Higher government borrowing costs have rapidly increased its interest spending, which consumed almost half of the government’s revenue in 2021, a proportion Moody’s forecasts to rise to 58% in 2022, one of the highest globally.

According to the rating note, further monetary policy tightening is likely, with negative effects on already extremely weak debt affordability. The Bank of Ghana recently reported that the inflation rate climbed to 34% at end of August 2022 despite previous monetary tightening; the highest reading in Ghana since July 2001.

In the meantime, the local currency, the cedi, has depreciated by around 40% against the US dollar since the start of the year, exacerbating the challenges of an already high debt burden.

Because foreign currency-denominated debt accounted for 37% of GDP at end of 2021, Moody’s forecasts that the currency depreciation over 2022 will be the main contributor to the rise in the debt-to-GDP ratio this year to more than 100% of GDP (104%, 26 percentage points higher than in 2021).

Meanwhile, Ghana’s balance of payments position is deteriorating. Significant outflows in the first half of 2022 led to a fall in foreign exchange reserves to $5.9 billion as of the end of the second quarter of 2022 (covering 4.5 months of imports as of the first quarter of 2022, which is the latest data available), down from $8.4 billion at the beginning of the year.

The deteriorating macroeconomic conditions, in particular the deep inflation shock, have further complicated the policy trade-off for Ghana’s authorities: limiting government primary spending to prioritise paying interest to creditors is difficult to reconcile with economic and social development objectives, fueling risks of further social discontent and damaging Ghana’s economic and social outcomes in the medium term.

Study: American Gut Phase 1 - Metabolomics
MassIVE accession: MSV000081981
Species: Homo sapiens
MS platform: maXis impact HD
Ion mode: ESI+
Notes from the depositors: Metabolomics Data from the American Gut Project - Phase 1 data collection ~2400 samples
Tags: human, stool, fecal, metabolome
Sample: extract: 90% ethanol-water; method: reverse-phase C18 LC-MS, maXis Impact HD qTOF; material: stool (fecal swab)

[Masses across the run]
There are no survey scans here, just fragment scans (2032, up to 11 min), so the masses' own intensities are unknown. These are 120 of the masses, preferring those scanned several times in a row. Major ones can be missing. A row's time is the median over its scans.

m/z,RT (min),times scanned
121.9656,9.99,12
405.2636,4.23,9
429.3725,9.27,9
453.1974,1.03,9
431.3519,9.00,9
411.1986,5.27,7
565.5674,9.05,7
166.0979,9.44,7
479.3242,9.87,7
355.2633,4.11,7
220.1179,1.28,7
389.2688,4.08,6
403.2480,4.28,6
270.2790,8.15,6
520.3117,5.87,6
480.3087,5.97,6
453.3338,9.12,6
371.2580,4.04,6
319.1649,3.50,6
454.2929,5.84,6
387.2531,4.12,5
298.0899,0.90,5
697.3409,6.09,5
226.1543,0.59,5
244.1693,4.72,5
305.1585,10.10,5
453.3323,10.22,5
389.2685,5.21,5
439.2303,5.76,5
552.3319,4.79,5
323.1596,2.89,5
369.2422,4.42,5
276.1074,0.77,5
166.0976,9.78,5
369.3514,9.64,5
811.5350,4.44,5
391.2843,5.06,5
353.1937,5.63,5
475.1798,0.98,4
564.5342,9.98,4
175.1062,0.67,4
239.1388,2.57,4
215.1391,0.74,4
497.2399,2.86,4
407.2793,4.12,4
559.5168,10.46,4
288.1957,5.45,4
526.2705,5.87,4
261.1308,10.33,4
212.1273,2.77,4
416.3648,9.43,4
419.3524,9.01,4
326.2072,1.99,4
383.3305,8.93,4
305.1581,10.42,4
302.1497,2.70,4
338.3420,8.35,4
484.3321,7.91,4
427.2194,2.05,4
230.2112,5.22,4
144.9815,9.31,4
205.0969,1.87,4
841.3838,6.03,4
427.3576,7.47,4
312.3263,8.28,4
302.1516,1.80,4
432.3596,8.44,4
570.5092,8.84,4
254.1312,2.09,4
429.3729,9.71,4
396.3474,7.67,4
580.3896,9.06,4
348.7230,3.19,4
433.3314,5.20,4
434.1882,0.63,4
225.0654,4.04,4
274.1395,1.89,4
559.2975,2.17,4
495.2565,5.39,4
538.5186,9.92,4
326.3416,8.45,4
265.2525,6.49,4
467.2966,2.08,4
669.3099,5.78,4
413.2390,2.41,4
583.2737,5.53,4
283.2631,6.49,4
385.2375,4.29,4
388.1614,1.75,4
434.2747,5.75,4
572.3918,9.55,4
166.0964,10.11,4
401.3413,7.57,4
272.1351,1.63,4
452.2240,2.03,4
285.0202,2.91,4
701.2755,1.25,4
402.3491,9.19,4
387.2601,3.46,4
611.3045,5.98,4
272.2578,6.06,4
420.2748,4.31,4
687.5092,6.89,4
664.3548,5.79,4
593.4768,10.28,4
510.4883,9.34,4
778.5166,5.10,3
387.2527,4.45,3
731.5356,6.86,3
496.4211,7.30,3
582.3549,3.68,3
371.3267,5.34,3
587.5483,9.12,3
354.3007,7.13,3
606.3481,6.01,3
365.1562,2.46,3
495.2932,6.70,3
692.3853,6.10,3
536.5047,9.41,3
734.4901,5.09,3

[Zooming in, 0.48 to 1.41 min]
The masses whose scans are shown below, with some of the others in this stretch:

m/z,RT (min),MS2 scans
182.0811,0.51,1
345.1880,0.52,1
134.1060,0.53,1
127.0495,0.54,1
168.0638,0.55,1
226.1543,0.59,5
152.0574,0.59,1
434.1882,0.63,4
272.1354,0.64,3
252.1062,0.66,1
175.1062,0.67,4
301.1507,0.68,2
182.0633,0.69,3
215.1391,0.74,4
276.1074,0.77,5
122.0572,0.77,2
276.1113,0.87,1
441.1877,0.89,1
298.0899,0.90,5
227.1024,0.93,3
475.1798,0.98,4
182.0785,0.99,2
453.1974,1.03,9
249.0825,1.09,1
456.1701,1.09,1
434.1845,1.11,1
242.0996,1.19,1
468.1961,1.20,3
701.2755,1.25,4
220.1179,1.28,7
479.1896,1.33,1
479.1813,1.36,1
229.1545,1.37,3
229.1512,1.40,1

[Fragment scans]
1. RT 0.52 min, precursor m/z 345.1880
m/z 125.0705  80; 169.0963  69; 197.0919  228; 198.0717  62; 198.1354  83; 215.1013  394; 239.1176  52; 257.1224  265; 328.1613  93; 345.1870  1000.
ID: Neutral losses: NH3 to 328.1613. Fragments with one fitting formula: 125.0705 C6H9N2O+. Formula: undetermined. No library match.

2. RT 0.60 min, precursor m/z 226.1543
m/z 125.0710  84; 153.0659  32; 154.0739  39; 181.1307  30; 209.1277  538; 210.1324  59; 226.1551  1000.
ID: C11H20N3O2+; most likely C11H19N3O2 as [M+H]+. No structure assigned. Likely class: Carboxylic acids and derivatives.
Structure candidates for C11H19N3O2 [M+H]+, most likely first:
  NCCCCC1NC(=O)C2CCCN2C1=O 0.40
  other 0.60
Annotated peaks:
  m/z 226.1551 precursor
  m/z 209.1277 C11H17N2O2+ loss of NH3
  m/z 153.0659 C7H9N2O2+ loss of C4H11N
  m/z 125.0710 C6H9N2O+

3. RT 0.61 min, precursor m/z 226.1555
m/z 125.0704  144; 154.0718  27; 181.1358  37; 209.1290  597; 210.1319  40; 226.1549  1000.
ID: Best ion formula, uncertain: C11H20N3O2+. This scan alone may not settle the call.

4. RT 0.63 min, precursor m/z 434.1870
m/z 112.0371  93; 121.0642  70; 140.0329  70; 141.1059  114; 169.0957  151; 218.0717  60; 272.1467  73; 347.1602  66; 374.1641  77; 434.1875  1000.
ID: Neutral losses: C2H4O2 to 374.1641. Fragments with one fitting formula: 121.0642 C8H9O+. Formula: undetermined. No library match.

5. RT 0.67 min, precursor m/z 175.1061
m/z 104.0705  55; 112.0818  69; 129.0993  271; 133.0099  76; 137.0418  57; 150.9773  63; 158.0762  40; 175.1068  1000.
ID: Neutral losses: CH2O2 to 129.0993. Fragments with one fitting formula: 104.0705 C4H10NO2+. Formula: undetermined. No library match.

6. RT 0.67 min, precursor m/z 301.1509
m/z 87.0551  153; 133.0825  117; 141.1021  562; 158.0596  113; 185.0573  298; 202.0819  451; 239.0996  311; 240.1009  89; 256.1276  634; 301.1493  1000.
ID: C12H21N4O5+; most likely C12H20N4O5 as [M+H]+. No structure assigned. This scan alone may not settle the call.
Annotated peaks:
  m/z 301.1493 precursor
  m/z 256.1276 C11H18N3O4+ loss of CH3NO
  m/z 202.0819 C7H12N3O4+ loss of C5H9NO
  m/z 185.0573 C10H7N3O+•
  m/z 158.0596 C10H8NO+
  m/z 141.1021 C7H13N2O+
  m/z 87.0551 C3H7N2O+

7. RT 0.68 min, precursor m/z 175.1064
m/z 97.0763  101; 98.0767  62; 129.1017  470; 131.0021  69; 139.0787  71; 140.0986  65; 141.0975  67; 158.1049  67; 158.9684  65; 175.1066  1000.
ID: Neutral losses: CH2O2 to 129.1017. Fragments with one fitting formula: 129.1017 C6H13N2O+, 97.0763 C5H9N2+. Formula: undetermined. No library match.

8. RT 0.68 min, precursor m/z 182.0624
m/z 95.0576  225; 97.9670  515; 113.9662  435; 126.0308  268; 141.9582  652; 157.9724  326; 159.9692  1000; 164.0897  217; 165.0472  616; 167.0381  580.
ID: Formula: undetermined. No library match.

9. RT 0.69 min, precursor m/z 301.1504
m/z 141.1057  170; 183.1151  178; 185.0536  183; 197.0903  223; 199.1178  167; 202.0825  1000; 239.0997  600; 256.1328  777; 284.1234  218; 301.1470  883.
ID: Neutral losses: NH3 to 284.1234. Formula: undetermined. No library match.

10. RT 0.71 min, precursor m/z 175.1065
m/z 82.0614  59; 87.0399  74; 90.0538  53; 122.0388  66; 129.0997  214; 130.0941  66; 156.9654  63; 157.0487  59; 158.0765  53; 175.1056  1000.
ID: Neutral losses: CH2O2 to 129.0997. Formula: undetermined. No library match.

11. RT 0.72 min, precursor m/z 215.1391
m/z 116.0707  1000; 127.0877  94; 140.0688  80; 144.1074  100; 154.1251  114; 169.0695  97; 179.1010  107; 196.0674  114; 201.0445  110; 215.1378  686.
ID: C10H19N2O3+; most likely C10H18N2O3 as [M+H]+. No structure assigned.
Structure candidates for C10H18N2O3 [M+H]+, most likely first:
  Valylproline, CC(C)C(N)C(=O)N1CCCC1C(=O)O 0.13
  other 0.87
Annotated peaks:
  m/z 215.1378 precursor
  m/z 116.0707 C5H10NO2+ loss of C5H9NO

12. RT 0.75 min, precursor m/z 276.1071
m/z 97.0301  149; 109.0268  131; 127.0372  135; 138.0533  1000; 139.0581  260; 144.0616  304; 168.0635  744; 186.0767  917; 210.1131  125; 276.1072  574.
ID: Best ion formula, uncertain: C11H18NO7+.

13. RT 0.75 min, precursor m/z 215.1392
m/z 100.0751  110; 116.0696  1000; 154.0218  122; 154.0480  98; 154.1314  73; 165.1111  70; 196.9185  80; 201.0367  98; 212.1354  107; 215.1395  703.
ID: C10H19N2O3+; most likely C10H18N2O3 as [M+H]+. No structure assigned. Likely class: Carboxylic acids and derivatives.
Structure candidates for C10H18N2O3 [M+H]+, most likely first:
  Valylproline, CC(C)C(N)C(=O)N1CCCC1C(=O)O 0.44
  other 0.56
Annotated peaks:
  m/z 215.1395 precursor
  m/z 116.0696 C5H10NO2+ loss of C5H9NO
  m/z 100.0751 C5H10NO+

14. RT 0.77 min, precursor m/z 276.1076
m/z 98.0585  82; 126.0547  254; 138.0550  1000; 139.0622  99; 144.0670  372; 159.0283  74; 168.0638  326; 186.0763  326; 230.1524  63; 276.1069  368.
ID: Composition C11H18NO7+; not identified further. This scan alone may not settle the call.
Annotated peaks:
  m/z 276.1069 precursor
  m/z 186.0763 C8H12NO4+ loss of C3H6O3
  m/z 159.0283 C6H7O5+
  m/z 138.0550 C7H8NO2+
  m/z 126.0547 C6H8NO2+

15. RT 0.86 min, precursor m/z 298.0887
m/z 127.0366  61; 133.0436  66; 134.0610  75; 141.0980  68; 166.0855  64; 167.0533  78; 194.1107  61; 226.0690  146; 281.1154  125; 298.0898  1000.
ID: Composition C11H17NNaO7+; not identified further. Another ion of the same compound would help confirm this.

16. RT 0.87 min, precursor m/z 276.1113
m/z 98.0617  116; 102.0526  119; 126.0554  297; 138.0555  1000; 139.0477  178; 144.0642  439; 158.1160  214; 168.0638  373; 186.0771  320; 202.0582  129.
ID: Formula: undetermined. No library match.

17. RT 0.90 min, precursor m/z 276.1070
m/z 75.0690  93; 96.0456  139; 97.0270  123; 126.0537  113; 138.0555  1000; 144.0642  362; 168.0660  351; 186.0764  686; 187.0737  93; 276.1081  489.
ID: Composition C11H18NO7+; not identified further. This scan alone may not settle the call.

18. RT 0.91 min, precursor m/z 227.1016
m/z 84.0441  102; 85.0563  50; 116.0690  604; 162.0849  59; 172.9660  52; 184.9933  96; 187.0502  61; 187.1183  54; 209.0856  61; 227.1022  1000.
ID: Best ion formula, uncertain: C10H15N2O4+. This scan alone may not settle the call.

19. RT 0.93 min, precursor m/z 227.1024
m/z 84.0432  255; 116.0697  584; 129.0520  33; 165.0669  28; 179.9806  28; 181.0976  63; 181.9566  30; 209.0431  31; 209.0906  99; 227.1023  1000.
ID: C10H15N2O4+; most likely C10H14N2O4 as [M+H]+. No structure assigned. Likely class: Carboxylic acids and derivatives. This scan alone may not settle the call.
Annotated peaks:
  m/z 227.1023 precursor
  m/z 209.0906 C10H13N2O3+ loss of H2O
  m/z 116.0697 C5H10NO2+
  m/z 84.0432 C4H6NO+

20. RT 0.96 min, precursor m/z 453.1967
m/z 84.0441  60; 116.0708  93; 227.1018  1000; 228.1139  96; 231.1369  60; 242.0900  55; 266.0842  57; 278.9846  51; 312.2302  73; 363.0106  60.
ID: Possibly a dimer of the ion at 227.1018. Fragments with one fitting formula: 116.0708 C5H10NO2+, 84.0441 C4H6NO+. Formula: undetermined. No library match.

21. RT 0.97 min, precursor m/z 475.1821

LIMITED FISCAL POLICY LEVERS

Against the backdrop of higher inflation and larger interest payments, the government is left with very limited fiscal policy levers to reverse the deteriorating trend in debt burden and affordability and restore liquidity and external stability, the rating note reads.

Moody’s expects the government not to achieve the reductions in fiscal deficits targeted in its 2022 budget and instead to run stable deficits; saying notwithstanding the government’s intention at the start of the year to broaden its tax base, its capacity to raise its revenue intake (16% of GDP in 2021) is constrained by the weak macroeconomic environment.

Meanwhile, Ghana’s room for manoeuvre on the spending side is also limited.

The interest bill, over which the government has little control in the short- to medium-term, constrains budget flexibility, especially amid large gross borrowing requirements (around 30% of GDP in 2022) and likely no access to international capital markets nor sizeable support from the donor community.

Moreover, there is a limit to the extent to which the government can lower primary spending, Moody’s said; noting that while the government had announced large cuts in its main primary spending items earlier this year. READ: Nigerian Economy Scores ‘Highs’ and ‘Lows’ in Fresh Rating

This implies a reduction of 4% year-on-year in total primary spending, budget execution over the first half of 2022 shows that spending rose by 26% instead, reflecting strong spending pressure amid severe economic and inflation shocks. # Moody’s Downgrades Ghana, Cites Heavy Debt Burden, Weak Revenue.